Parsis: The Zoroastrians of India Pakistan and The World

Parsi priests take cue from Christian pastors

The Zoroastrian initiative ‘Jiyo Parsi’ has taken a leaf out of Christianity’s book with its new ‘Jiyo Mobed’ programme that aims to make priests into community facilitators by enhancing their communication and leadership skills. “We were considering the Catholic example of priests as pastors or counsellors to the community and the first intermediary for any family problem like death or divorce,” explains Shernaz Cama, director of the UNESCO PARZOR Foundation that implements Jiyo Parsi on behalf of the government.

Article by Nergish Sunavala | TNN

imageKeeping this goal in mind, Jiyo Parsi-a government funded initiative to increase the community’s population through medical fertility assistance and advocacy-organised two workshops last year for Parsi priests or ‘mobeds’ where they were taught counselling and interpersonal skills by psychiatrists. About 40 priests attended the first workshop in May, while the second in November had a crowd of 50 as priests’ wives and children were also invited. “A lot of mobeds complained that their sons don’t want to become priests because they are looked down upon,” says Cama. “That is why we wanted the children present to see the respect their parents should be getting.”

In recent years, fewer Parsis go to fire temples and many have started disrespecting priests because of their shabby clothes and lack of confidence, says Jiyo Parsi programme coordinator Katy Gandevia. Ervad Kaizad Karkaria, who went to Poddar College and attended both workshops, said that most Parsis wrongly assume that only those who aren’t educated or can’t prosper in another profession take up the priesthood. The workshop combated such stereotypes by inviting highly educated priests to talk about their calling. “It is high time that priests are given due respect but it is also important that priests train themselves to do more than just recite prayers,” says Cama. “They should also be able to give spiritual sustenance to their flock.”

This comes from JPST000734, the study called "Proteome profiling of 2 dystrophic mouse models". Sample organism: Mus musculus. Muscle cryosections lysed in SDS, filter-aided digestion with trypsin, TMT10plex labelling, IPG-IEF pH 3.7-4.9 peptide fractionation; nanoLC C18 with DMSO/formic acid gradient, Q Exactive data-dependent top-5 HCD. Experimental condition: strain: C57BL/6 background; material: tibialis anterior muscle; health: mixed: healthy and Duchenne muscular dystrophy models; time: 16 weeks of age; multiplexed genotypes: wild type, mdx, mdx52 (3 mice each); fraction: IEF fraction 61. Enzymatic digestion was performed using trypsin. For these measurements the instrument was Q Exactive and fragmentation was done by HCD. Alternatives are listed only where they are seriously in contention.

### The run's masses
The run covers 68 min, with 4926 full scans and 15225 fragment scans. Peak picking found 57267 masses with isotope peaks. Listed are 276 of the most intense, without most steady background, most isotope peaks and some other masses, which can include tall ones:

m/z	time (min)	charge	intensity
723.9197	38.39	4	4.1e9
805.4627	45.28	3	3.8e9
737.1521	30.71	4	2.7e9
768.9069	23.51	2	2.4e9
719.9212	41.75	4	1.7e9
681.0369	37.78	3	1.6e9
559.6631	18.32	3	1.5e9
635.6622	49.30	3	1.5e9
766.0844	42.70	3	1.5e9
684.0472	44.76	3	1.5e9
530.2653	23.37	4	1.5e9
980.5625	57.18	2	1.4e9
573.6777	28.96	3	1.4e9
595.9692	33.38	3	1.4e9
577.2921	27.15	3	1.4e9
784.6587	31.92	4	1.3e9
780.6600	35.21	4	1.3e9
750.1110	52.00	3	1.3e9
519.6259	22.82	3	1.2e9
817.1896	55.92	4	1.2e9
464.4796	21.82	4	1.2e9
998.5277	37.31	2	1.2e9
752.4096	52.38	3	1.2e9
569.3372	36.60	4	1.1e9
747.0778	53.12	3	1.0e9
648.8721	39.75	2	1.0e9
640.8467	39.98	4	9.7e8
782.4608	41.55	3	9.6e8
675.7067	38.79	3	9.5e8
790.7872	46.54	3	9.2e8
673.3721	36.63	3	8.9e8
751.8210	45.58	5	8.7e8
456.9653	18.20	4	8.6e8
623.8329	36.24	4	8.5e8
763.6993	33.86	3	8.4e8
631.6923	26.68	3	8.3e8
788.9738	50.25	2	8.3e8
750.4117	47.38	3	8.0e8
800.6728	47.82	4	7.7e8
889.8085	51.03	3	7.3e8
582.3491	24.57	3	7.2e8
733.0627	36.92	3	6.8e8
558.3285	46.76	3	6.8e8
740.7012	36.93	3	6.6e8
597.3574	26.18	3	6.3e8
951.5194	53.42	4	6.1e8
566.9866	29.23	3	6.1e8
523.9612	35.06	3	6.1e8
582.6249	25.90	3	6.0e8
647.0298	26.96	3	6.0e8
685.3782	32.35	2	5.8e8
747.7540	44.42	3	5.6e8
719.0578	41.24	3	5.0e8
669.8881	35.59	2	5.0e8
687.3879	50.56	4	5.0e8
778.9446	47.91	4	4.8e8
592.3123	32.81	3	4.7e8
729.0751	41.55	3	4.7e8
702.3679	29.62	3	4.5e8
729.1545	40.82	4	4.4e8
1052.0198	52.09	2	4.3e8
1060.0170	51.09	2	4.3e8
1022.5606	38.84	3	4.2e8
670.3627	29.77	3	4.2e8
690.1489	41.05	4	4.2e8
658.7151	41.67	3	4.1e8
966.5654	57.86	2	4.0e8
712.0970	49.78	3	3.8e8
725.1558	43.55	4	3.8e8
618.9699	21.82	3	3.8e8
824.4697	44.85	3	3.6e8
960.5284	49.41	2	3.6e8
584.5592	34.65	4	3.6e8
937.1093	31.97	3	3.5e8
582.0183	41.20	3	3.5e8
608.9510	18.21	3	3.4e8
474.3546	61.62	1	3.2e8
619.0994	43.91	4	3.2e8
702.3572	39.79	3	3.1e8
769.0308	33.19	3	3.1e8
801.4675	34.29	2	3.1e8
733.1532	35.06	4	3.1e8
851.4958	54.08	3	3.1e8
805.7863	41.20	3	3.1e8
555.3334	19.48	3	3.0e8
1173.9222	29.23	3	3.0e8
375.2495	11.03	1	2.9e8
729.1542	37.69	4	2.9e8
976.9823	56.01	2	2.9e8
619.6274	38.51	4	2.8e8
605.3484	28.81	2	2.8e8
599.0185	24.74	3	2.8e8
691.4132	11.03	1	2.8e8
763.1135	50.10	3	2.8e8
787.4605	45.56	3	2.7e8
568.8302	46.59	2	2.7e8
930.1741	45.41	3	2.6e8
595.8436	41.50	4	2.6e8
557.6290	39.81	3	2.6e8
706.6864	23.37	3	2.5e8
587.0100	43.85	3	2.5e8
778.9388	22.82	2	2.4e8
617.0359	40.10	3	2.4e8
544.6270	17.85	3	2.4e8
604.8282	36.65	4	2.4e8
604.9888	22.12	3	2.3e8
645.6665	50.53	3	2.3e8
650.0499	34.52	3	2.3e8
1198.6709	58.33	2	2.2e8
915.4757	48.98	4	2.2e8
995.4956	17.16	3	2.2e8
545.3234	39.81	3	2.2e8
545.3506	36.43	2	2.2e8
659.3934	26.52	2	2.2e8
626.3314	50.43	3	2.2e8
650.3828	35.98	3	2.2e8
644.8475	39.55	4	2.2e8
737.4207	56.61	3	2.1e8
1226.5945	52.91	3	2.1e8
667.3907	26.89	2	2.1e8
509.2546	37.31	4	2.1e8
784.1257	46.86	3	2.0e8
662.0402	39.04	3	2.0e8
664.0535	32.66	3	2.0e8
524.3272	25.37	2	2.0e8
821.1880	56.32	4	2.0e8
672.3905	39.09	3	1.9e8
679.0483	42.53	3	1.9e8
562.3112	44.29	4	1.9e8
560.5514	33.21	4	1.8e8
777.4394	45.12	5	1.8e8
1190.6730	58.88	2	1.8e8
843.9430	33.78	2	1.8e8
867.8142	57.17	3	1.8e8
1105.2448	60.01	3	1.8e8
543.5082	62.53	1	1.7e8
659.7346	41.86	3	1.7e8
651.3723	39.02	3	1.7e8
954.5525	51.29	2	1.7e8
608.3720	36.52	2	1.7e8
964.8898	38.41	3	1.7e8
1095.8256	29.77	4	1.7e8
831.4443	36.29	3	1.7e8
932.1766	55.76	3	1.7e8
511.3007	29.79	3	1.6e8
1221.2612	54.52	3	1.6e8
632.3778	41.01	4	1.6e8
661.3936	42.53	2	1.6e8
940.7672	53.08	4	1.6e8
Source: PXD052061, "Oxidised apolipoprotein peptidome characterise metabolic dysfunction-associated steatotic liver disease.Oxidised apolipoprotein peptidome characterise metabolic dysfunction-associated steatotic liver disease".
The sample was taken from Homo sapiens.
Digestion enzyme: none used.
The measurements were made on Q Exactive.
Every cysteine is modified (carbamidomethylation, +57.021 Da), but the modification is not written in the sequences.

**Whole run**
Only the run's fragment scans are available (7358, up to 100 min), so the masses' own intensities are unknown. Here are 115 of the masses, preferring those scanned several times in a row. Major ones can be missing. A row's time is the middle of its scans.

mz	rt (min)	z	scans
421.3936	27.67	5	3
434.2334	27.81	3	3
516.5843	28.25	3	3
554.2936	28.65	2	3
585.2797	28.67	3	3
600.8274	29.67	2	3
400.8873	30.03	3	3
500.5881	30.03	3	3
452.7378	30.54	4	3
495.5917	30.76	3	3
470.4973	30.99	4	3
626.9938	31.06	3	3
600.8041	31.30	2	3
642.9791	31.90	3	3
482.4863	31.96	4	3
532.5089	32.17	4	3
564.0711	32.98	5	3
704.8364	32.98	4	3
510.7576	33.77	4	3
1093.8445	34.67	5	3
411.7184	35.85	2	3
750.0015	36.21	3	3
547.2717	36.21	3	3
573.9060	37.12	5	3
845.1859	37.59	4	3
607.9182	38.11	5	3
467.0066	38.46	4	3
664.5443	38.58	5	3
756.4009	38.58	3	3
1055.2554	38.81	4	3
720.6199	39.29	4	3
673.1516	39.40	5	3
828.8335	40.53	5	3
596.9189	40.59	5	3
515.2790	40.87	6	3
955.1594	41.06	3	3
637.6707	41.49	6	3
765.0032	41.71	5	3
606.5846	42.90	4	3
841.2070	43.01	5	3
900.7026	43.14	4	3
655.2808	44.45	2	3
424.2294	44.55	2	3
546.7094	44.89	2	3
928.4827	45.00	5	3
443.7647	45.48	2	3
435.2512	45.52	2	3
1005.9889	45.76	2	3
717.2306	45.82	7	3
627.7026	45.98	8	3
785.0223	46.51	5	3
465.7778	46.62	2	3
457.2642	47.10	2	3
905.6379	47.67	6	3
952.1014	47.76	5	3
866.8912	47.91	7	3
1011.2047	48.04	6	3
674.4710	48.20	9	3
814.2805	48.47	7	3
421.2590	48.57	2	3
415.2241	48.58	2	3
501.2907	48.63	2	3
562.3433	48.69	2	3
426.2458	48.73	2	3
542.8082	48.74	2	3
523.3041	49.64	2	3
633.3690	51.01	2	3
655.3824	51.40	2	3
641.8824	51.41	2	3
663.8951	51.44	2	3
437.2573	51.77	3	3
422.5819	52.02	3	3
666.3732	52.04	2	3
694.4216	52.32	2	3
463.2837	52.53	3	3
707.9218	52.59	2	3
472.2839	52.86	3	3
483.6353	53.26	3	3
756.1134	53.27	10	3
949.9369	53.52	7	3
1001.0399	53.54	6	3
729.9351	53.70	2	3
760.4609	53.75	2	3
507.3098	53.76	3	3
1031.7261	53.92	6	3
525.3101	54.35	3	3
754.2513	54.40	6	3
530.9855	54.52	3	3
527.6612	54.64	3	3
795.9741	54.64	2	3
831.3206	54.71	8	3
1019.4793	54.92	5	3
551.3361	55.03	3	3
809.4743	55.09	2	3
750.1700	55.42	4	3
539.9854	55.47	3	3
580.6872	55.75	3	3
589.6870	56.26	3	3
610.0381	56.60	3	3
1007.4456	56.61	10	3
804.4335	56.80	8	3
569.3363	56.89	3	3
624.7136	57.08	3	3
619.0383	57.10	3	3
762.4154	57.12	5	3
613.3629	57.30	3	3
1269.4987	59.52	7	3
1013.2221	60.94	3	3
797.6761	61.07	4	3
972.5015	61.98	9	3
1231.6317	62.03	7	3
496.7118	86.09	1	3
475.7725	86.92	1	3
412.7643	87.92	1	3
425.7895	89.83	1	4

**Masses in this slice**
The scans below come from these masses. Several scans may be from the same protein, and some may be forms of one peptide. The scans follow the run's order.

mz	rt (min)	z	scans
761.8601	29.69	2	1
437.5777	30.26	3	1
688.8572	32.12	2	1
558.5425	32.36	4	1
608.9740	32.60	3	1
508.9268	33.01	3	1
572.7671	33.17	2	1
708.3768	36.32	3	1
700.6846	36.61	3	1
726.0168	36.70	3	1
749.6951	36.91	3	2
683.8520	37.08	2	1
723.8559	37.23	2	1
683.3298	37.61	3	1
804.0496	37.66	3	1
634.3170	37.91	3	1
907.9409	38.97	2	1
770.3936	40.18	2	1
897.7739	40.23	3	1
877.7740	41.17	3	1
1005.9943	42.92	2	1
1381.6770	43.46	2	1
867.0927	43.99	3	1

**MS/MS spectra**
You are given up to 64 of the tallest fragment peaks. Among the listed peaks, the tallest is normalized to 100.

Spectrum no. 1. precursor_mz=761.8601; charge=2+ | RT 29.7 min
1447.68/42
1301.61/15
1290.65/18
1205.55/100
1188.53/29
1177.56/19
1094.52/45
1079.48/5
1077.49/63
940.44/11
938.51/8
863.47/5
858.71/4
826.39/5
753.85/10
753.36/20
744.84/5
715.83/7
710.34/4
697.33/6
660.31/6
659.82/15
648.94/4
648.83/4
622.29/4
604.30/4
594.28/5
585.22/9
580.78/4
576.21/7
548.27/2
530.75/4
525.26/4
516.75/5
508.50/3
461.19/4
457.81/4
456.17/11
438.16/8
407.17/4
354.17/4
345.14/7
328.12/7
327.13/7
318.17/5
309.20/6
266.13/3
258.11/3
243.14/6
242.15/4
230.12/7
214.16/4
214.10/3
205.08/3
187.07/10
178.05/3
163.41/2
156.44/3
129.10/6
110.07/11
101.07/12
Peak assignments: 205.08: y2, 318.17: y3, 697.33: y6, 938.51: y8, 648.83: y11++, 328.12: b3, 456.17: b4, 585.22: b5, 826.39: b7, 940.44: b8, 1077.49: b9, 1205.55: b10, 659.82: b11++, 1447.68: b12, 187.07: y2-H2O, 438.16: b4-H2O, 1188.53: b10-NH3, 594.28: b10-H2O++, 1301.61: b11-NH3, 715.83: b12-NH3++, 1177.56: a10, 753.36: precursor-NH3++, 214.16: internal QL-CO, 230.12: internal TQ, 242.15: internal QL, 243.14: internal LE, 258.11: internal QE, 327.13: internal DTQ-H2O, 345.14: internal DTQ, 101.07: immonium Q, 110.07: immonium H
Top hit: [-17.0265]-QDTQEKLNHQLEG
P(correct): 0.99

Besides sessions on self-care, parenting and substance abuse among the youth, the priests were also given a tutorial on the ‘Jiyo Parsi’ programme and encouraged to spread the message of having larger families. Parsiana, a community magazine, reported that Yusuf Matcheswalla, a Bohra professor of psychiatry at Grant Medical College, urged Parsi mobeds to play a greater role in getting youngsters hitched. “He reminded the audience that if a Bohri priest came across an unmarried man of 30, one could be sure that in a few days, a meeting would be arranged between the man’s family and that of a prospective bride,” reported Parsiana. This was followed by an hour-long session on communication skills by Kersi Chavda, American Psychiatric Association fellow, and a lecture on listening skills by Farrokh Jijina, the former assistant director of The Samaritans Helpline.

Cama says she only realized how much Christian pastors and Jewish rabbis interact with the youth when her son went to Trinity College, Cambridge, for his post-graduation. “The first person to reach out to him and all the other students was the chaplain,” says Cama. This was followed by regular invitations to participate in church brunches, donation drives and other community activities. “We need our priests to interact with the young rather than being ignored by them,” she adds. “In Iran, the priest is still very much a pastor and counsellor in the Zoroastrian community.”